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Norman Sperling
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The Straight Dope on the Straight Wall

© Norman Sperling, June 29, 2012

Technology has now improved so much that a coordinated observing campaign can reveal important new data about one of the Moon's most important features: The Straight Wall.

First, data-mine all spacecraft observations, including Chinese and Indian. Face-on, sunlit views from spacecraft should be able to identify distinct layers. I haven't heard of anyone specifically researching these about the Straight Wall.

Monitor the Moon from Earth, using high-magnification, high-resolution imaging, especially of sunrise and sunset along the cliff. Use several widely separated instruments, so that there should always be at least one with good weather and the Moon high enough in its sky. This requires global coordination. That would have been very unusual 30 years ago, but is clearly possible now.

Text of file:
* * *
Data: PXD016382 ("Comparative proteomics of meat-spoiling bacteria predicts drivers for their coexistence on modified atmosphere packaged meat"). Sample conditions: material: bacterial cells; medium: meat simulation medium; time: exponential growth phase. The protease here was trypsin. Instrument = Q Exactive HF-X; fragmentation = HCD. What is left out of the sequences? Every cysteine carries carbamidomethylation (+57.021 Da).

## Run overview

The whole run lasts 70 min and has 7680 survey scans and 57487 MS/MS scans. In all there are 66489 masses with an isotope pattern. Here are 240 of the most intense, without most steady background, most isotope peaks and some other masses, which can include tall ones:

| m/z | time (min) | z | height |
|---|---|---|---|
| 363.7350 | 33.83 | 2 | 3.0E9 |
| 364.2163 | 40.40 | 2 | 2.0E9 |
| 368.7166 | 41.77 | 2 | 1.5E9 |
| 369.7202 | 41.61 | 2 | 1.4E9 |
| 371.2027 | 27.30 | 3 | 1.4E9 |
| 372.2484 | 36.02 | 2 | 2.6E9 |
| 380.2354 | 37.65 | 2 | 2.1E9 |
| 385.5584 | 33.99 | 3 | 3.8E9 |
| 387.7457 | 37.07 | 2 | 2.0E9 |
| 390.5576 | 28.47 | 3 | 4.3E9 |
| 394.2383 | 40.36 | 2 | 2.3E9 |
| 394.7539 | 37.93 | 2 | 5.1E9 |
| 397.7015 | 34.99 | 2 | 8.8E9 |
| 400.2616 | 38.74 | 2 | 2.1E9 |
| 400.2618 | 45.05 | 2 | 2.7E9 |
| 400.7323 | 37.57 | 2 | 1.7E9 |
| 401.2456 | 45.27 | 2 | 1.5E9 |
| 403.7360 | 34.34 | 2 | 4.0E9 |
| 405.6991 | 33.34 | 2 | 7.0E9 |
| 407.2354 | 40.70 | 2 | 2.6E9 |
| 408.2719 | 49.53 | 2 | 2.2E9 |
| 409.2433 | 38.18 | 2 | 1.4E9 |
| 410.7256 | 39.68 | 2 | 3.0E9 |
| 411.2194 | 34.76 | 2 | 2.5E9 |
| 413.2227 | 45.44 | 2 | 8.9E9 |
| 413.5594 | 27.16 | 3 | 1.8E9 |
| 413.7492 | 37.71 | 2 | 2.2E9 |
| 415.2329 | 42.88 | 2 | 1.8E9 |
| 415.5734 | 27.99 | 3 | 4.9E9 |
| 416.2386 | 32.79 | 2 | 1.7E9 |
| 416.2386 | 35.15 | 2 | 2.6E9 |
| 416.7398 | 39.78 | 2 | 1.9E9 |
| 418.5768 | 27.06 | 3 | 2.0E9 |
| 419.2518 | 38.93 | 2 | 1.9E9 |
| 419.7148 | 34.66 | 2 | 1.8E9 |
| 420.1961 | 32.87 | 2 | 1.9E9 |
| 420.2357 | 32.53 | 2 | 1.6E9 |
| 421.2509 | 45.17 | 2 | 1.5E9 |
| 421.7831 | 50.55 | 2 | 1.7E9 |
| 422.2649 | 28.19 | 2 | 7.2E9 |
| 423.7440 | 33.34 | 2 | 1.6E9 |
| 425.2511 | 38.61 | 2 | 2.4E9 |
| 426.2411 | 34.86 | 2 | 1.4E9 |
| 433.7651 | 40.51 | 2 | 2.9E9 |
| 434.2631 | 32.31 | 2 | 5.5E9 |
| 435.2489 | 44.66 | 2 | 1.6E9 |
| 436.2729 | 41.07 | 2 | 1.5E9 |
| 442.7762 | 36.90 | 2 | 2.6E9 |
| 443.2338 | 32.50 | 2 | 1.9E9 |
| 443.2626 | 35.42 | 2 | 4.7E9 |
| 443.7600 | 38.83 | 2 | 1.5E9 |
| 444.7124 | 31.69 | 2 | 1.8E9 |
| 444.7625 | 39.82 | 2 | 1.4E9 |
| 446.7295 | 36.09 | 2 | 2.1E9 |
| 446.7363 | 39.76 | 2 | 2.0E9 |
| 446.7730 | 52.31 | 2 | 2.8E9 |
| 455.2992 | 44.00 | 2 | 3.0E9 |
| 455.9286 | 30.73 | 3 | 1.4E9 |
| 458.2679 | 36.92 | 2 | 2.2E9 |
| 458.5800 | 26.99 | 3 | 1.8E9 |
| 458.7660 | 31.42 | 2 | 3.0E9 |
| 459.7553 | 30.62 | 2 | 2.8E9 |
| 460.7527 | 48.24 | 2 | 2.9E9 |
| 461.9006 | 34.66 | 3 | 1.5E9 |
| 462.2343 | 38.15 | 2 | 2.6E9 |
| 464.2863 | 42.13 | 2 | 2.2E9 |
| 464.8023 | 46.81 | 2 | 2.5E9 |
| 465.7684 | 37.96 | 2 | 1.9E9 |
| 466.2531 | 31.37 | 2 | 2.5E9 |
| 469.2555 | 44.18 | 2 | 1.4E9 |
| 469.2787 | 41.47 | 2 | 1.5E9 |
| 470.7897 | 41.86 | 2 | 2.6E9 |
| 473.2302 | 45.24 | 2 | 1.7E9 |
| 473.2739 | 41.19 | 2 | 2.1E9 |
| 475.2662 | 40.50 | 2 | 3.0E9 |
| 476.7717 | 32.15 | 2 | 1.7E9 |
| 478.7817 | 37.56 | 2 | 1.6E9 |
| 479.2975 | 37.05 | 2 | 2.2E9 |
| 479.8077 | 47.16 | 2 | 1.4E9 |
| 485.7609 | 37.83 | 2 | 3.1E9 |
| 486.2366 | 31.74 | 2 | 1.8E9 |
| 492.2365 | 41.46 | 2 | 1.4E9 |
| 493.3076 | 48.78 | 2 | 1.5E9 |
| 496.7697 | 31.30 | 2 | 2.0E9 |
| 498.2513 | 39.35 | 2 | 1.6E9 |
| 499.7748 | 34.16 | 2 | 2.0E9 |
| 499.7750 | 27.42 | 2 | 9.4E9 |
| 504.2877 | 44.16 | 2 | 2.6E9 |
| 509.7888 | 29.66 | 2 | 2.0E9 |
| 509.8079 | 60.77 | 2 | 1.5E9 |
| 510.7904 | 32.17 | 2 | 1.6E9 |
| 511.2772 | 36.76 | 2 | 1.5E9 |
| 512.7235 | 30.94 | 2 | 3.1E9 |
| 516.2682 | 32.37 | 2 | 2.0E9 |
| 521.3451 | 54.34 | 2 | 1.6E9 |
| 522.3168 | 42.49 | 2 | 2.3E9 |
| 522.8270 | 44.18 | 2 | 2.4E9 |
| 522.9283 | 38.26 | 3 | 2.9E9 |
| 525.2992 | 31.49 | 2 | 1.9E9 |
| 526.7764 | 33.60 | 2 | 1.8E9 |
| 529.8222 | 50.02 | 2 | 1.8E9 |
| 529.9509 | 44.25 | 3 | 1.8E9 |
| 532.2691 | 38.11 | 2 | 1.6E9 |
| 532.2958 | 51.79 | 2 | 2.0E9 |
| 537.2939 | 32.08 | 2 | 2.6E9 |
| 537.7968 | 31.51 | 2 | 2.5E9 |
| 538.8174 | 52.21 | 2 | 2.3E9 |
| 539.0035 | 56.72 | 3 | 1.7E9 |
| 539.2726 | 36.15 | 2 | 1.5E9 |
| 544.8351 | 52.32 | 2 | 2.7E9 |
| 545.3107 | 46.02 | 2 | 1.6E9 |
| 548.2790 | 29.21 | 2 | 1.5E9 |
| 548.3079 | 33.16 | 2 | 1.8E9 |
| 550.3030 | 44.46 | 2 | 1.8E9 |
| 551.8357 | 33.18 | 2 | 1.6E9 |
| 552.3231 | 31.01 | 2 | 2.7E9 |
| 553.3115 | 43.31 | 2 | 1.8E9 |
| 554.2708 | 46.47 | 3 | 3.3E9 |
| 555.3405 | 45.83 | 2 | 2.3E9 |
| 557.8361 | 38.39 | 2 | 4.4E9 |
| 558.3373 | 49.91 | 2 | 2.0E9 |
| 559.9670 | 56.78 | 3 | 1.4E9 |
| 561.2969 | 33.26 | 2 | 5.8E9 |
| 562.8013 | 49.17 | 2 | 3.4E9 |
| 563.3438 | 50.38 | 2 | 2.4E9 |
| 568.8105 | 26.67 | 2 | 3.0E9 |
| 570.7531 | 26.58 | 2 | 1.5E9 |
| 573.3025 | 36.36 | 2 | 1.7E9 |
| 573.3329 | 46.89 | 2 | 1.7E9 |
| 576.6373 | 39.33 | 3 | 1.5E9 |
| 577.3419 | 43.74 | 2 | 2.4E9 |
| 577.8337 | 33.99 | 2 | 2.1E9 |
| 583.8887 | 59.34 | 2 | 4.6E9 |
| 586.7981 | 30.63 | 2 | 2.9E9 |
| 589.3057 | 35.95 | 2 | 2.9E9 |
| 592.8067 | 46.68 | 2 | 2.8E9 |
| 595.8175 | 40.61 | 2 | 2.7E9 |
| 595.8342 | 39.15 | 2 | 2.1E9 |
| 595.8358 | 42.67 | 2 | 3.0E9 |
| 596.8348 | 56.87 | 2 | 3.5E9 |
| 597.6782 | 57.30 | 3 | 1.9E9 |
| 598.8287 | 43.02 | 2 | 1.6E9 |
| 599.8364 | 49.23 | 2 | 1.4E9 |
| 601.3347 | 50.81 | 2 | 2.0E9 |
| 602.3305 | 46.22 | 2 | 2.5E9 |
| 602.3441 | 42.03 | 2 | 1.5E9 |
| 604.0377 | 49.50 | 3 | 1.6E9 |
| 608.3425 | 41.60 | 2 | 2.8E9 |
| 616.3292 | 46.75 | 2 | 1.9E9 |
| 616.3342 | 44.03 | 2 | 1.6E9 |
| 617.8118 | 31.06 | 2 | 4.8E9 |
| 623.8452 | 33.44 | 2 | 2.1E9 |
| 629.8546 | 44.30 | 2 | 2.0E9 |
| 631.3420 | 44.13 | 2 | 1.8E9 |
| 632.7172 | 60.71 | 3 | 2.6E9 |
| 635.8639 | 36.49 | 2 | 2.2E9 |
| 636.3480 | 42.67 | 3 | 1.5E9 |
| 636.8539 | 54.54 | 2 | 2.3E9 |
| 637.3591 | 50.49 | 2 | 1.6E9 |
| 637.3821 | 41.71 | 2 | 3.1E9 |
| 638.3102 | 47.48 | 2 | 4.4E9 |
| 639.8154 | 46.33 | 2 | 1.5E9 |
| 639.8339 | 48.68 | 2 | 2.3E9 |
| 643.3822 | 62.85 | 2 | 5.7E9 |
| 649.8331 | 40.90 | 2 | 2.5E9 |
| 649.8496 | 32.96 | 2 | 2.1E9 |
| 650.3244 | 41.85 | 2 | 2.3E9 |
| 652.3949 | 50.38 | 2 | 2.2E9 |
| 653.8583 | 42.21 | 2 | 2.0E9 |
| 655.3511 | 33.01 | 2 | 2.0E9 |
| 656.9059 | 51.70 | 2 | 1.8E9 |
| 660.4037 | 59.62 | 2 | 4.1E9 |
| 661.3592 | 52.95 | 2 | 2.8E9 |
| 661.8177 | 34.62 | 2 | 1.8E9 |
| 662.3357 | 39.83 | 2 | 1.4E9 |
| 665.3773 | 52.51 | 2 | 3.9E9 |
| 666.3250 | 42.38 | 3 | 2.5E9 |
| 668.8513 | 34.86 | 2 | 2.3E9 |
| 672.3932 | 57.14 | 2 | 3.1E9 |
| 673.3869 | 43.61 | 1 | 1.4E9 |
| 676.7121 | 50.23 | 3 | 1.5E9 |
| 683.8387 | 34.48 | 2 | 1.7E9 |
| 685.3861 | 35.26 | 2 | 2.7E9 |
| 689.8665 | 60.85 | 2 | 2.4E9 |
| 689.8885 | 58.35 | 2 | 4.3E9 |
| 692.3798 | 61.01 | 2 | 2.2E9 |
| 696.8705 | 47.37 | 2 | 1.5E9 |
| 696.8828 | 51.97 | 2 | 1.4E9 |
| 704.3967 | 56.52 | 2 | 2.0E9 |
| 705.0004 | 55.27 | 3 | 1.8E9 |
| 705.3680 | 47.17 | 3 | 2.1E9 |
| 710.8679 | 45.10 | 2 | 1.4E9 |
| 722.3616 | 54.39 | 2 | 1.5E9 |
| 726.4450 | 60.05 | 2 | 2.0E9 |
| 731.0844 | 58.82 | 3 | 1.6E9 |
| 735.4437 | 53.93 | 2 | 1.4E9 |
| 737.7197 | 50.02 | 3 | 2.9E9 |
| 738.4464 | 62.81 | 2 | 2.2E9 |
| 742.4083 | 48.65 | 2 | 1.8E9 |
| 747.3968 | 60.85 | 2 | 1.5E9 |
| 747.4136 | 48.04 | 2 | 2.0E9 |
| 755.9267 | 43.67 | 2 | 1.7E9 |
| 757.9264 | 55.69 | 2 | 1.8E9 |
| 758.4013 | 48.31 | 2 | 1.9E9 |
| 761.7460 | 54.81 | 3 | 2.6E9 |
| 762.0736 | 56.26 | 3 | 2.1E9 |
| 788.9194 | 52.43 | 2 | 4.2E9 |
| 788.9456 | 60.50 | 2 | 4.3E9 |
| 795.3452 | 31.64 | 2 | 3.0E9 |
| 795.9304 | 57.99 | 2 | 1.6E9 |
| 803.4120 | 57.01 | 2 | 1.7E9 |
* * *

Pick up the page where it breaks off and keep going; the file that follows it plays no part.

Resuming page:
Extremely detailed sunrise and sunset animation sequences, from different librations, should reveal nearby faulting, or prove there isn't much.

Use the animations to map the slope and its component boulders. Precision measuring at sunrise and sunset, boulder by boulder, should determine elevation as well as latitude and longitude. I predict the boulders should be very large compared to Earth's talus slopes. That's because the rocks should be about as strong as similar Earth rocks, but the Moon's lower surface gravity exerts less force to break them up.

Spectral differences should distinguish between pieces from the top stratum and pieces from lower strata, hopefully corresponding to understandable mineralogical differences between strata. Infrared observing after sunset might reveal different cooling rates, further revealing differences between boulders.

Examining the buildup of dust at the bottom will tell something about dust scattering rates (such as by electrostatic levitation on the terminator) since landslides.

All this is possible with the latest generation of electronic imaging and enhancement. It's time to try.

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